First published in the Feb. 19 print issue of the Glendale News Press.
After aligning with guidelines this week to allow people to go mask-less outdoors on school sites, Glendale Unified School District officials publicly cast hope that county and state officials will substantially curb other restrictions for children in classrooms.
Although the state has recently lifted its mandate on mask-wearing inside businesses and eateries, the mandate remains in place for a variety of indoor locations deemed high-risk, including K-12 schools, childcare settings and other youth-oriented places. (Los Angeles County regulations are, for now, keeping all indoor mask mandates in place.) State officials have indicated that they will provide an updated assessment specifically addressing “appropriate safety considerations” in schools.
Not a moment too soon, as some school board members would say.
“As we look out to Feb. 28, I hope that the state and county are going to really work to prioritize our schools,” school board president Shant Sahakian said at Tuesday’s meeting. “I think the frustration you heard in our parents’ voices today is frustration we all have as well.”
The board’s discussion on COVID-19 protocols and updates was preceded by a cacophony of public comments from parents who excoriated politicians and bureaucrats across the board for creating and enforcing policies to keep masks on schoolchildren while others selectively eschew it. Their emotions reached a zenith after the Super Bowl on Sunday, in which any goodwill from the Los Angeles Rams’ victory in their own stadium was evaporated by photo after photo of political leaders and celebrities losing their masks and embracing each other throughout the game.
L.A. County Supervisors Kathryn Barger, who represents Glendale, and Janice Hahn have publicly questioned the efficacy of continuing mandates, with Hahn tweeting on Tuesday that she believes “we are beginning to lose the trust of the people” especially after the flagrant violations at the Super Bowl.
“Keeping mandates in place that aren’t followed just erodes the credibility the public has in our ability to make good, sound decisions,” Hahn added in a follow-up tweet.
Although parents also targeted board members for their own recent public appearances — such as at Lunar New Year celebrations or at tours of the Armenian American Museum construction site — those officials too signaled a frustration with the continuing restrictions.
“It is frustrating when the public sees 70,000 people gather at a football game or any other event,” board member Armina Gharpetian said. “There may be some strict regulations there that we’re not aware of, but the majority there weren’t even wearing masks. As a parent and board member, I was completely frustrated.
“That night I was thinking, ‘Schools before Super Bowls,’” she added.
In defense against calls by parents to simply flout what the L.A. County Department of Public Health dictates, school officials said that following orders was the only realistic way of keeping schools open at all. Superintendent Vivian Ekchian also pointed out that the outdoor masking requirement was only implemented for the onset of the Omicron variant, which was notable for its substantially higher spread rate.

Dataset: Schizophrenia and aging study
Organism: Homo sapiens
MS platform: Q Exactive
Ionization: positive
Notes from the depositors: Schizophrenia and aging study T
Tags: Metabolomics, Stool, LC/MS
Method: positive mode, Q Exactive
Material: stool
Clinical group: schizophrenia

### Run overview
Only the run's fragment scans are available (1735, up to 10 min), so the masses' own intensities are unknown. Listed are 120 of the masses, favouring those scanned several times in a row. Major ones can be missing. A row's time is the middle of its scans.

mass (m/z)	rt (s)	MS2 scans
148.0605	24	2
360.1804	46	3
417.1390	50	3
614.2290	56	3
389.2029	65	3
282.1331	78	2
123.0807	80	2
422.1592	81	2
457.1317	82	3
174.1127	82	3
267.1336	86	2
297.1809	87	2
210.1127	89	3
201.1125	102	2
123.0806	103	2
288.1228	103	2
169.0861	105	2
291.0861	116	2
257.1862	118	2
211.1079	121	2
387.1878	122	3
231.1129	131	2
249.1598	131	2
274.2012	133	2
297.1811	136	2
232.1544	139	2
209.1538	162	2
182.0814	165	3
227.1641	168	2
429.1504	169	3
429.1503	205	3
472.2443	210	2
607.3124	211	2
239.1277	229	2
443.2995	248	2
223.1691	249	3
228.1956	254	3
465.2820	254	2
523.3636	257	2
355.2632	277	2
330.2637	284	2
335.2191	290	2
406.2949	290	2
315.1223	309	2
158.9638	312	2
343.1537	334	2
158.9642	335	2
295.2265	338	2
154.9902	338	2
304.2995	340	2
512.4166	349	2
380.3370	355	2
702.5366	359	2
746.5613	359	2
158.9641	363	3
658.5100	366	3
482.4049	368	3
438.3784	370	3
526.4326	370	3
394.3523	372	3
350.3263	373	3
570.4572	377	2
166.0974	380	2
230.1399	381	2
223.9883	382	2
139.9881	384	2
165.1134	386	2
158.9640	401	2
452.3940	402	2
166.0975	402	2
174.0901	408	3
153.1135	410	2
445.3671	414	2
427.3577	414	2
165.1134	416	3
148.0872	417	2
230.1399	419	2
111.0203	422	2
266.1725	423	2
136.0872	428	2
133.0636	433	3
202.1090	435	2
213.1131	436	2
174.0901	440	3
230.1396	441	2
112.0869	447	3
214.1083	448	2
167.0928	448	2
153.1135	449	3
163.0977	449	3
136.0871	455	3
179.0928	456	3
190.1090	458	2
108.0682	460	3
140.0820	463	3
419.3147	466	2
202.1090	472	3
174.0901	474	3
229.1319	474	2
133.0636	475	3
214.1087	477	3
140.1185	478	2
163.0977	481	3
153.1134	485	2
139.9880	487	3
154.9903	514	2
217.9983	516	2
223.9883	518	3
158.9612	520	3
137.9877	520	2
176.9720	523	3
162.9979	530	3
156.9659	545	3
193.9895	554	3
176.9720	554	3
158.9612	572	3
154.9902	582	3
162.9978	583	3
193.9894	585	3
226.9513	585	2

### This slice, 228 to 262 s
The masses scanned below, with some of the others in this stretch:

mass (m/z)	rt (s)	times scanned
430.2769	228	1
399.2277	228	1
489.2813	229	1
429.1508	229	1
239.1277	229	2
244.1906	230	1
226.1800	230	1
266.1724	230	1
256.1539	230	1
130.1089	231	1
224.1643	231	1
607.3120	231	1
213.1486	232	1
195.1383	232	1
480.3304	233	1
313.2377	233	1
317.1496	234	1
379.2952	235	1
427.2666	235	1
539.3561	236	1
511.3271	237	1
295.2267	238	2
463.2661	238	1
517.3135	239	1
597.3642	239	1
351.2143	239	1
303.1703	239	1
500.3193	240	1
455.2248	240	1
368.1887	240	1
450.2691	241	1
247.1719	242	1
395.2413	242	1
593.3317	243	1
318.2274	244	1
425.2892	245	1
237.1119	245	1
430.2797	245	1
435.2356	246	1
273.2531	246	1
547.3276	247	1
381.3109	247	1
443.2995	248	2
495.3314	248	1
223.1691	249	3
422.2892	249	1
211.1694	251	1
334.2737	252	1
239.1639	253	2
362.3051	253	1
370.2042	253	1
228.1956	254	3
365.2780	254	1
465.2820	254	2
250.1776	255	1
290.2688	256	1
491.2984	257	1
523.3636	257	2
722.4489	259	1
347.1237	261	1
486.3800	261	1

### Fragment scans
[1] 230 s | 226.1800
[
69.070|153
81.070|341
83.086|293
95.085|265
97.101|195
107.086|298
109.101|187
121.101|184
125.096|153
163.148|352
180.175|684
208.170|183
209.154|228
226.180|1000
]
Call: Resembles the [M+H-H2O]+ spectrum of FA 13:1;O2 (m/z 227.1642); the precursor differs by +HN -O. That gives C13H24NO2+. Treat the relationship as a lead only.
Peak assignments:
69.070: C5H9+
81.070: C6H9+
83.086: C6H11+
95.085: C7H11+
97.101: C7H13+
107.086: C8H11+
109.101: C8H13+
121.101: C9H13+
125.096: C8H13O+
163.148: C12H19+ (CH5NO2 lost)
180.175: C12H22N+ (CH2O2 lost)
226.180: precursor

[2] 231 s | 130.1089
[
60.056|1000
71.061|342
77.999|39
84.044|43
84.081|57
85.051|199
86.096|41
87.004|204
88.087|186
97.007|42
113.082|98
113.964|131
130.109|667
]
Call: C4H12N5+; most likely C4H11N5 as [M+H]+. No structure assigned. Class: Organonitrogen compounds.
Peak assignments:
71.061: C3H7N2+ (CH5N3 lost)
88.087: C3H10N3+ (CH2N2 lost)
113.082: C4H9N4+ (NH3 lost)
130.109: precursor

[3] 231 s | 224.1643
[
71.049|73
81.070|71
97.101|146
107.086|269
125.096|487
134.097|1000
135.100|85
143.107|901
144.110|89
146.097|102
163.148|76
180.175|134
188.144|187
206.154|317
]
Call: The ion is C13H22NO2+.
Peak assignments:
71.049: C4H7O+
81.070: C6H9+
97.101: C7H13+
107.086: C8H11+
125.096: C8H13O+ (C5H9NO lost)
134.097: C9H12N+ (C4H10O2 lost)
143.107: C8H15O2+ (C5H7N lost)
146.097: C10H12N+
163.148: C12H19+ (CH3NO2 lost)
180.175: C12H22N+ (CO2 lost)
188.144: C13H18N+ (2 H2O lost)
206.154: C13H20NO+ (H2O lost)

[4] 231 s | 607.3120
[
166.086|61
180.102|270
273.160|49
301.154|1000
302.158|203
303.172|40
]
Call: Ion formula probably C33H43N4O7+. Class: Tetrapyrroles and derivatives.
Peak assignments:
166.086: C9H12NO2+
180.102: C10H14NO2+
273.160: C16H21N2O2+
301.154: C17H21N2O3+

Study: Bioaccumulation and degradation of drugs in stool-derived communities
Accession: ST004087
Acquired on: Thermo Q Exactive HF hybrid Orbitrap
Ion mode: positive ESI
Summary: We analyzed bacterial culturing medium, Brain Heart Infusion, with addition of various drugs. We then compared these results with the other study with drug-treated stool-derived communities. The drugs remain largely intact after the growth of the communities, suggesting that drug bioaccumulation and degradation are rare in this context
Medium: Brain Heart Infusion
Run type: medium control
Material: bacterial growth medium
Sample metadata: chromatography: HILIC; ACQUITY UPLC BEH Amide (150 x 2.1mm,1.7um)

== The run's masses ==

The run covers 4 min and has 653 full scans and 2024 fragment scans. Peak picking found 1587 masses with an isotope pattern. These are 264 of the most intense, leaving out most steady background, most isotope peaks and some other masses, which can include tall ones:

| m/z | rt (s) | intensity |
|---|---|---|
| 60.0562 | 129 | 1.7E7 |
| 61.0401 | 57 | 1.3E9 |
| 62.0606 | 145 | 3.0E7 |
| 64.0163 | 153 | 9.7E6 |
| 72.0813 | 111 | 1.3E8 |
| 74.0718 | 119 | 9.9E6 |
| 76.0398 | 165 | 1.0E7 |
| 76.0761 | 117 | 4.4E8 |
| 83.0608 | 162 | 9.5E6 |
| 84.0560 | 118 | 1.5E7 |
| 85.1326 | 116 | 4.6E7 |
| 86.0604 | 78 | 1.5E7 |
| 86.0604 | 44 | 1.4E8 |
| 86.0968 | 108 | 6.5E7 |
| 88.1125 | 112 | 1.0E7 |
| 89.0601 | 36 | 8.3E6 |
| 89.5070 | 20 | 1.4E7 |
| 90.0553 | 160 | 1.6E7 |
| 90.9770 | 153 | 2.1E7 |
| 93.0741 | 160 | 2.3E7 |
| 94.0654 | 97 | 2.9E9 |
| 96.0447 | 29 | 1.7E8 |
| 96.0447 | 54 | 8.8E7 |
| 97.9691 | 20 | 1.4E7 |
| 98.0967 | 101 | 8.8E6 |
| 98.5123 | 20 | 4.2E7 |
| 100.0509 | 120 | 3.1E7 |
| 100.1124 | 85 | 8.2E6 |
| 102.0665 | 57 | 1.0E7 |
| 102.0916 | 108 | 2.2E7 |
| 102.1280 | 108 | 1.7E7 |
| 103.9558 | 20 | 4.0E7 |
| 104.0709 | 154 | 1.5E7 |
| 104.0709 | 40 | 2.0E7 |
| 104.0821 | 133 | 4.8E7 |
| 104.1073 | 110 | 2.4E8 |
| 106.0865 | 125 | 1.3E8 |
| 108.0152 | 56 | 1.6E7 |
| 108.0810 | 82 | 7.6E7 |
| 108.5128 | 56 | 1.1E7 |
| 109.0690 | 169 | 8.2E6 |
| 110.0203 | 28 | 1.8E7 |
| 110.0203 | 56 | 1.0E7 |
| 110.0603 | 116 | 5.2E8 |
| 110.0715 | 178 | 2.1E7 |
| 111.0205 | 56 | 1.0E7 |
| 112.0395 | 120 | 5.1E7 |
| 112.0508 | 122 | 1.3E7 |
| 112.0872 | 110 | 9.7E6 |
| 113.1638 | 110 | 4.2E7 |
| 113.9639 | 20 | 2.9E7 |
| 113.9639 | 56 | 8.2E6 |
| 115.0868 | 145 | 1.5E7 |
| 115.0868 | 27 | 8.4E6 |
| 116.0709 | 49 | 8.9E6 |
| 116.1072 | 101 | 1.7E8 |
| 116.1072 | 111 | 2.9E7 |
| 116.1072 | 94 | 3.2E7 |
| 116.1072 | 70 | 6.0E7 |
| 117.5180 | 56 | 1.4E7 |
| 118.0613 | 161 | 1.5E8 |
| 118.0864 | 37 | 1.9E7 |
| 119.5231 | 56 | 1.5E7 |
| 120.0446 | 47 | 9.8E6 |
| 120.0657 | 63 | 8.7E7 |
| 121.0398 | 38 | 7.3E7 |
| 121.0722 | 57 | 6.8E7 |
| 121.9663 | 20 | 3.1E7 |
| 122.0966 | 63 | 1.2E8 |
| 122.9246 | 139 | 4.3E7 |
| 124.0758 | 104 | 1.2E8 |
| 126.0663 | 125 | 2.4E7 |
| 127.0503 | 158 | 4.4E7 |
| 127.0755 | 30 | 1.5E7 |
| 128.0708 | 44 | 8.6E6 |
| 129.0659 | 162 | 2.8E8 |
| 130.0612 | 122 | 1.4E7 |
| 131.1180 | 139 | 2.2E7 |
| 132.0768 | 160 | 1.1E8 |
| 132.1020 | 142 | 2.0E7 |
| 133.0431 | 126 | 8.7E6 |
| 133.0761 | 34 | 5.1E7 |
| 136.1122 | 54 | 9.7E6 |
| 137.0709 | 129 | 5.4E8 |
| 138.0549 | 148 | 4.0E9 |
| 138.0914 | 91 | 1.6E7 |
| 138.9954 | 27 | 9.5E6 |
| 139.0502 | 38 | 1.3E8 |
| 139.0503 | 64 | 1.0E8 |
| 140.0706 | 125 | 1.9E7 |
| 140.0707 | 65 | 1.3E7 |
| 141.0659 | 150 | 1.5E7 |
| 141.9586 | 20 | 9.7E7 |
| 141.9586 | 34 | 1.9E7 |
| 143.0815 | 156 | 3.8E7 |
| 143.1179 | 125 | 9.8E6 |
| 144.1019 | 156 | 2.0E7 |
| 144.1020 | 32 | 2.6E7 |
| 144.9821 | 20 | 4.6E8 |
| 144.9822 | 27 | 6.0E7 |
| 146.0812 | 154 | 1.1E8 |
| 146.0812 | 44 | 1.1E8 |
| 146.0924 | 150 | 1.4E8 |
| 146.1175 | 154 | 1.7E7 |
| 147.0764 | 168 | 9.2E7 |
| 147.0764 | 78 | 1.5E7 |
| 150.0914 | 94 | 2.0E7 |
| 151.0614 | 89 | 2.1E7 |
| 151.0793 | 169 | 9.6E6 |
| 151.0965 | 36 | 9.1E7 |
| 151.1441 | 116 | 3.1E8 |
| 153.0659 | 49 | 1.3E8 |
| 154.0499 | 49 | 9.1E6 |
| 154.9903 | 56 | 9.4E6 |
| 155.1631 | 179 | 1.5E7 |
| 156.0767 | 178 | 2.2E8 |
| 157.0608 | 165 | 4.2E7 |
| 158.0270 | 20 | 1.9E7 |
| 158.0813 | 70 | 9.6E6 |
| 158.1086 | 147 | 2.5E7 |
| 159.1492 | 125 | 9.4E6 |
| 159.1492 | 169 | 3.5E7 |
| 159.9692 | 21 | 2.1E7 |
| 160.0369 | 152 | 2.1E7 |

“I can assure you that every step of the way, we have looked at data and we have remained compliant with public health guidelines,” Ekchian said. “Sometimes, questions have come up as to what would happen if a school district didn’t. School districts and schools can be shut down for not being compliant with public health, just like restaurants can be shut down if they don’t follow public health guidelines.”
Data provided during Tuesday’s board meeting indicated that the COVID-19 testing positivity rate at GUSD testing clinics last week had fallen to 1.9%, after peaking at 10.8% on Jan. 10-14. Additionally, the county’s seven-day positivity rate had fallen to 3.5% last week, after peaking at 17.85% for the week ending Jan. 14.
Meanwhile, the district has distributed more than 28,000 home COVID-19 tests to students and employees for the long weekends observing Martin Luther King Jr. Day, Lincoln’s Birthday and Presidents Day. Another round of these tests will be sent home ahead of spring break on the week of March 7.
“We are very quickly returning to those December numbers,” Kelly King, GUSD’s assistant superintendent of educational services, said. “You can see for our schools and our community, we are quickly going in the right direction.”
Board Clerk Nayiri Nahabedian added that in spite of the resounding rejection of restrictions that evening, she contended that there were just as many families out there hoping for mandates to continue while the coronavirus remains a threat to children younger than 5 who cannot yet be vaccinated.
“We are walking a fine line making decisions that keep us safer,” she said. “I am pleased that numbers are looking better and better all the time.”
Sahakian added that as much as he and the board have wanted a clear timeline on when things may happen, as well as clarity on priorities by health officials, they are often left wanting answers.
“We often don’t have that clear guidance from the state and the county, and it is deeply frustrating,” he said.
“I empathize with our families, our employees and most definitely with our students, because they have gone through quite an experience and it has had a major impact on their mental health and well-being. We as a school district are doing everything we can to support our students day in and day out. The frustration goes all around. I don’t think there’s a shortage of frustration.”